Continuing on, the road went from having houses on either side to hugging the edge of a mountain, still slick with mud.

Then, unexpectedly, we rounded a corner, crossed a bridge, and the road got better. The road was “better” in the sense of what would have been classified as “horrible” two hours ago was now like the Autobahn, with sporadic gravel to provide traction and break up the mud. We had come 30 miles in two hours. We stopped for gas and to wash the caked mud from the motorcycle in the next village. The station owner said that the road that continued south was “passable” dirt and gravel, but that it would be another hour and a half before we encountered pavement.

  Finally we hit dry roads, but their condition didn't improve. Many had been destroyed from landslides and only temporary narrow passages were carved from the mountain side to let a few brave souls pass.

  At a small town north of Cunén we stopped for gas and to hose down the bike.

After surviving the road behind us, I tossed the Guzzi, like a fourteen-year old riding a moped for the first time, on a rutted and steep street in Cunén, while trying to find our way back to the main road. We were almost stopped and the street was so sloped that we didn't fall far. Both machine and riders escaped injury. When you ride every day in bad conditions a fall is not a possibility, it is a historic inevitability. Preparing for the trip, I had figured on such an accident happening and made sure that bike and passengers were well-protected. The only thing damaged was my pride, aching with the painful recognition of mortality. It was the perfect anti-climax of a tough day, my wings melting just when I thought there was no limit to how high I could fly. In my mind, I was already bragging to myself about my riding skills and then having your front end wash out in a street rut was like living through a nuclear blast only to get your fingers blown off by a firecracker.

We didn't reach pavement in an hour and a half as the fun continued after Cunén. Apparently efforts to fix the road were coming up from the south and we ran into the construction. Mud was replaced by heavy equipment and backed up traffic, gravel and dirt piles. The road was still criss-crossed by streams. We were lucky that the road was dry, because had it been wet, motorcycle travel would have been impossible. We continued to inch along, never faster than 20 miles an hour.

  Dustier, rocky roads followed our stop for gas, all of which had been damaged from the storms.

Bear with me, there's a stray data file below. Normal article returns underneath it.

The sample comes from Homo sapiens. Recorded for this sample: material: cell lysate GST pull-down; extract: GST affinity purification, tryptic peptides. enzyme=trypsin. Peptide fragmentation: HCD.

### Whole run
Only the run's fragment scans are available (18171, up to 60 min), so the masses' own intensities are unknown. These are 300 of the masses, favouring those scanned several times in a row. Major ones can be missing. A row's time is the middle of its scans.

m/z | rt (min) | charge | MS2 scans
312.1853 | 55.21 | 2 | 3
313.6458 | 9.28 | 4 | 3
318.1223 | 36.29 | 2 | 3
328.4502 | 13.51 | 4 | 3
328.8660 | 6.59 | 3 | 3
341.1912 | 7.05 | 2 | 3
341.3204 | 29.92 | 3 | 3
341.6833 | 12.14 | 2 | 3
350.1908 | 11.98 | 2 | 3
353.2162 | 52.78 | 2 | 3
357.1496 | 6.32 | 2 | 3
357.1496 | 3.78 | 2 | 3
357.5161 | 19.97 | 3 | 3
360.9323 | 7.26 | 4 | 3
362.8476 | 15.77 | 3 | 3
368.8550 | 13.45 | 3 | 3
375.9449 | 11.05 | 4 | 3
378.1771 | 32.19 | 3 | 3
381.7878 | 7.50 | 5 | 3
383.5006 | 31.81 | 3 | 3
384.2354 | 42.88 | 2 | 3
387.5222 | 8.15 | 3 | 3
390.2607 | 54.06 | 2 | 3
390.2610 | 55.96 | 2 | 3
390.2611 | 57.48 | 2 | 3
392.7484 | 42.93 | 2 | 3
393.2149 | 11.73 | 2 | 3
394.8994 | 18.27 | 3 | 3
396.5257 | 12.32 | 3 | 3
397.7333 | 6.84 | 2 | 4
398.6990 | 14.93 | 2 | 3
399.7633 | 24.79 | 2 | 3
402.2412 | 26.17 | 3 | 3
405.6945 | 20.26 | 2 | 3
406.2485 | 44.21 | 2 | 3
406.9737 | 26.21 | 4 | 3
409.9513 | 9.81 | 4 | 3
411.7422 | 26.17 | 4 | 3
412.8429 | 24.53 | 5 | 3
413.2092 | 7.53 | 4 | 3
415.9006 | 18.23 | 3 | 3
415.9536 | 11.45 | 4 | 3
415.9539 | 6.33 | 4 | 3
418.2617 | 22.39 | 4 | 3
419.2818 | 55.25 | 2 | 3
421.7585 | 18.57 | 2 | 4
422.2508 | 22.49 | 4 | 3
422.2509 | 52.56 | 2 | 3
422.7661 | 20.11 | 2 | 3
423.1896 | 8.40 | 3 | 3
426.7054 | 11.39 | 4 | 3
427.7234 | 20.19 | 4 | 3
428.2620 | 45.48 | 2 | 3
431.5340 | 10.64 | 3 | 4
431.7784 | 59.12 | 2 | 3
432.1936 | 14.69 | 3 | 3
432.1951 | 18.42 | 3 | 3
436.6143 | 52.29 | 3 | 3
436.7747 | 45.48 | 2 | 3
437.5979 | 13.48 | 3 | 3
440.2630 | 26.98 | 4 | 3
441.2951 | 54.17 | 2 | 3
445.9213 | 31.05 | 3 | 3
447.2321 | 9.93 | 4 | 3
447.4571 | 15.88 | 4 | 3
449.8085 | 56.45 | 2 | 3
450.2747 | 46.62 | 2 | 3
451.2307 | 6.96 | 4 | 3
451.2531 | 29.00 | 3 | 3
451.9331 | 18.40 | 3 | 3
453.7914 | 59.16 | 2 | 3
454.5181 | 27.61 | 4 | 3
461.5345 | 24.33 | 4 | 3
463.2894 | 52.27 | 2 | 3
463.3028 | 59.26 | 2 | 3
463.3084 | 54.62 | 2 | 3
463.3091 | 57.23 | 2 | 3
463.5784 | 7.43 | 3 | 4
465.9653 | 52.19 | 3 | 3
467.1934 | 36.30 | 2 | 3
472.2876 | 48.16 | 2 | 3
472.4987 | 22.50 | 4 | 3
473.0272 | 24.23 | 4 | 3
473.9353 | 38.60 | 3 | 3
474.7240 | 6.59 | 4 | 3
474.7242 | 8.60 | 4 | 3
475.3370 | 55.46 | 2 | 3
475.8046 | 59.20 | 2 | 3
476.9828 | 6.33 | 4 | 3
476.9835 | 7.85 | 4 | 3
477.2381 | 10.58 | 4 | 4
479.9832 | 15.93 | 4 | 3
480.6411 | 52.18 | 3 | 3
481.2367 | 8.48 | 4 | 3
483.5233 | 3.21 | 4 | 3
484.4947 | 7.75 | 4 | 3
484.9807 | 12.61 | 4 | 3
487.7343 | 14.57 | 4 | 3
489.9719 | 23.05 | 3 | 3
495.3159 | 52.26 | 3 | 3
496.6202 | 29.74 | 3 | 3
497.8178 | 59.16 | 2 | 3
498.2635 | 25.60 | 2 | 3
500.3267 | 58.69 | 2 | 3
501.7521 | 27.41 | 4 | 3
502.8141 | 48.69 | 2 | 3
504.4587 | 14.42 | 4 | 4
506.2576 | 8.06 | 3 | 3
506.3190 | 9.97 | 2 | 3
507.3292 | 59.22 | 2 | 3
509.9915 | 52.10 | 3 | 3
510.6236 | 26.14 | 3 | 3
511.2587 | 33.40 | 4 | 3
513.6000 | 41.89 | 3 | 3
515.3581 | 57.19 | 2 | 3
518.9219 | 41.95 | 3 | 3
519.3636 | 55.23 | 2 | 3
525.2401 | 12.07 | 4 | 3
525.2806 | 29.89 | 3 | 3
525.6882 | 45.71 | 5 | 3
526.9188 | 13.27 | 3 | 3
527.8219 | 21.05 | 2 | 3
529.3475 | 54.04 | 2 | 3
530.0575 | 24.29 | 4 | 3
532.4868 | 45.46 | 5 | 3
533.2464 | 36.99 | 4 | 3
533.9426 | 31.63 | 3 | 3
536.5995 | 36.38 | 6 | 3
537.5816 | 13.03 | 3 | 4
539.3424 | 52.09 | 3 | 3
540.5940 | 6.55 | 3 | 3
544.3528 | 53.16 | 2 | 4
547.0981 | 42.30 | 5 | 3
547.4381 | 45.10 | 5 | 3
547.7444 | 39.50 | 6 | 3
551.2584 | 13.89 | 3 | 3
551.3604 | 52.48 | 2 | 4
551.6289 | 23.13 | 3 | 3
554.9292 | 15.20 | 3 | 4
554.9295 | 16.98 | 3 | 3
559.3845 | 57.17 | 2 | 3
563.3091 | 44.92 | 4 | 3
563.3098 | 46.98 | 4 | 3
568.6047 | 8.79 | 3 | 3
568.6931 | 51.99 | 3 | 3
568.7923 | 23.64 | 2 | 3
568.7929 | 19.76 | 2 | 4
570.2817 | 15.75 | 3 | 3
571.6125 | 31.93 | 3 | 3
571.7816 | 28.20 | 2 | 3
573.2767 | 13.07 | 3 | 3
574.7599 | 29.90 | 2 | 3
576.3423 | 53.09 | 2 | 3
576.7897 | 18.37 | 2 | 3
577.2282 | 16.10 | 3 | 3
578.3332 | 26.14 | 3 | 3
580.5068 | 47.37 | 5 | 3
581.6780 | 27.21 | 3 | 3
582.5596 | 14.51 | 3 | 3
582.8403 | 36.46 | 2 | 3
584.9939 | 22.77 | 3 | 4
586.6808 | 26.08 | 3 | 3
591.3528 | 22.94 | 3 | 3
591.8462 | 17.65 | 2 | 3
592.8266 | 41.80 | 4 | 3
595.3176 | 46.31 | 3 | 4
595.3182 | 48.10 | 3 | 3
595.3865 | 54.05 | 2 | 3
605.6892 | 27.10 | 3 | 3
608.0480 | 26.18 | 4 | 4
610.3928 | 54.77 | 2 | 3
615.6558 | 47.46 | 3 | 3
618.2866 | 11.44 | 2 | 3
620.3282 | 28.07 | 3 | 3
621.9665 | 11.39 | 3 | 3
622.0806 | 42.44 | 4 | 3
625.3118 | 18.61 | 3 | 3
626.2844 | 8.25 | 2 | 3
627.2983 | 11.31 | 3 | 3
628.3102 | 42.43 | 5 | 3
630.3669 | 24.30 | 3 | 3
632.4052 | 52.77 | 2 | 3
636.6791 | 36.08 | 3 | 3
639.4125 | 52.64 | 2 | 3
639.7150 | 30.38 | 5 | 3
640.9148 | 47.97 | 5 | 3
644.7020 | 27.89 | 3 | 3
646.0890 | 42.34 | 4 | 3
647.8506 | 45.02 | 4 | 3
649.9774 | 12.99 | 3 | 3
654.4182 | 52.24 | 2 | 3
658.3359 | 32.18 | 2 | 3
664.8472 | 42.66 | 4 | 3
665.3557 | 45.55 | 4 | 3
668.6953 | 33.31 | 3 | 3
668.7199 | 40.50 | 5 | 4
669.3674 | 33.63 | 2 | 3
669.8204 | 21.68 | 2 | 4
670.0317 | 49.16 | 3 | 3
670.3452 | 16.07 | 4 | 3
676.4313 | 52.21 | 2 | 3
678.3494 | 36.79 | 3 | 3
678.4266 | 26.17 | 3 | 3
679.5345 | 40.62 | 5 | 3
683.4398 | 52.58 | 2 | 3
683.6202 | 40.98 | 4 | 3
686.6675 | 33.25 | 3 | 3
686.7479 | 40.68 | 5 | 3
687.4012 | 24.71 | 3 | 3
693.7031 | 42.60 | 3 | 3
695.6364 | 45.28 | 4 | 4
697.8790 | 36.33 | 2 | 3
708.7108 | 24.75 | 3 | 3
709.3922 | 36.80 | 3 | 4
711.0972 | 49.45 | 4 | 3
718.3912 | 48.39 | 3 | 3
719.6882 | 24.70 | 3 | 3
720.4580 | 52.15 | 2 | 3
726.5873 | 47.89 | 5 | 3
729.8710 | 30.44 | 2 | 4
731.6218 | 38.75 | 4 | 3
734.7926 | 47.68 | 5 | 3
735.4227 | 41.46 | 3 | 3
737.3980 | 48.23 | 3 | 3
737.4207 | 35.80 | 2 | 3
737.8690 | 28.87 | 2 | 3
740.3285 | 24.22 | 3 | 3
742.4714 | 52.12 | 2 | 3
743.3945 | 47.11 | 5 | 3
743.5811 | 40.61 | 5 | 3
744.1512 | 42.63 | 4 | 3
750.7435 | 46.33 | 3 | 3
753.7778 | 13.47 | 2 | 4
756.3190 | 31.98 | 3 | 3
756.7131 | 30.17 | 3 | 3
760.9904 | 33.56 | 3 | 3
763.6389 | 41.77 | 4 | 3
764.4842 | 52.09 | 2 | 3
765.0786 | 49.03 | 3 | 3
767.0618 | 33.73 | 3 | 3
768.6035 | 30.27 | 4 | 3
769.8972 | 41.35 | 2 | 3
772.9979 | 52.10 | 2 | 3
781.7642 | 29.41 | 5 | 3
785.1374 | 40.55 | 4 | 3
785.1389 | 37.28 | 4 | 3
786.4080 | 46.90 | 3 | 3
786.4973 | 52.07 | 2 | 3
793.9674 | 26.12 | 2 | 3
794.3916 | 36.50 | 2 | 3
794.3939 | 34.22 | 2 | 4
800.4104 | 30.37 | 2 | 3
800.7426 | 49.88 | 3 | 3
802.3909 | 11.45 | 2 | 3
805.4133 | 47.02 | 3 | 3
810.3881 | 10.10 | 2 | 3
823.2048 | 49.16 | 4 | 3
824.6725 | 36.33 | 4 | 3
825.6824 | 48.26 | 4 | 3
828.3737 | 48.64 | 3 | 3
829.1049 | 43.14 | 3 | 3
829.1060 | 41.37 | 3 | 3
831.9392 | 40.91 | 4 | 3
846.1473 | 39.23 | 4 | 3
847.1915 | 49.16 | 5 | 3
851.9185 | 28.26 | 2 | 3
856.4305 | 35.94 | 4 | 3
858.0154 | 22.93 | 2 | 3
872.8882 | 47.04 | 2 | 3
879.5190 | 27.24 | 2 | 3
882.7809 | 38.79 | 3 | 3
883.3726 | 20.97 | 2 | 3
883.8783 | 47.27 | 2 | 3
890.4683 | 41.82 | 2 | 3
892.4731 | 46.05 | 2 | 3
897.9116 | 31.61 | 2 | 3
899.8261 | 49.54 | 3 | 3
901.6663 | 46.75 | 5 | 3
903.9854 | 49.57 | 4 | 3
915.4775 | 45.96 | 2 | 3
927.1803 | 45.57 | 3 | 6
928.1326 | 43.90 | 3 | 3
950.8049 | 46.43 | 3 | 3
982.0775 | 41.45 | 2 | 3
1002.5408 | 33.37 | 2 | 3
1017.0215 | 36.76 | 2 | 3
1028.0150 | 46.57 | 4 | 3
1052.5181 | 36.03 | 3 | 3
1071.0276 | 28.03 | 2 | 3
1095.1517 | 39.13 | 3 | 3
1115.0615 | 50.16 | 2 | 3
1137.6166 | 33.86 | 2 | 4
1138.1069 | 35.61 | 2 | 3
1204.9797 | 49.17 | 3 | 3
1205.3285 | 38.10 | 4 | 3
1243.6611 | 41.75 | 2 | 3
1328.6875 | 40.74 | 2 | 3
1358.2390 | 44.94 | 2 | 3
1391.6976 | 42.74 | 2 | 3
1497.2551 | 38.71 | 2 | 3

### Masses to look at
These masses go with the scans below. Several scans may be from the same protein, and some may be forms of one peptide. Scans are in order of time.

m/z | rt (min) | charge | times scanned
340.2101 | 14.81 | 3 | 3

We finally caught up to the construction, which only meant that we now had to face the rough roads with dust flying in our faces.

  We wait in line with the rest of traffic for a section of the road to be opened so we could reach Panajáchel shortly after dark.

When we reached the town of Sacapulas , construction ended and we ran into too-good-to-dare-to-believe paved roads. By then it was dark and getting cold as we climbed over 8,000 feet into the Guatemalan highlands. As fatigue sits in on a motorcycle, you can feel your edge slipping away and all the little tasks that riding involves began to feel like they take an impossible effort. Even with good roads, I slowed to over-compensate, struggling to focus out of haze of an exhausted mind and body, trying to stay a half-step ahead of what was going on around us.

We crossed the Pan-American Highway , returning after a week away from the great road south, before heading down into the volcano crater that holds Lago Atitlán. When we finally parked at our hotel in Panajáchel on the lake's edge, we had traveled nearly 300 miles, our longest single day since we crossed the border in Mexico . It was nearly seven o'clock, by which point we had been in the saddle for over 12 hours. We struggled together to unload the bike and drag our luggage up the stairs to our room that we had mercilessly been given on the second floor. An hour later, we were sitting down to a steaming plate and a hot cup of chocolate, a meal that somehow tasted better than anything else we had eaten on our entire trip.


All photographs © Holly Marcus / Page design by Robin Marcus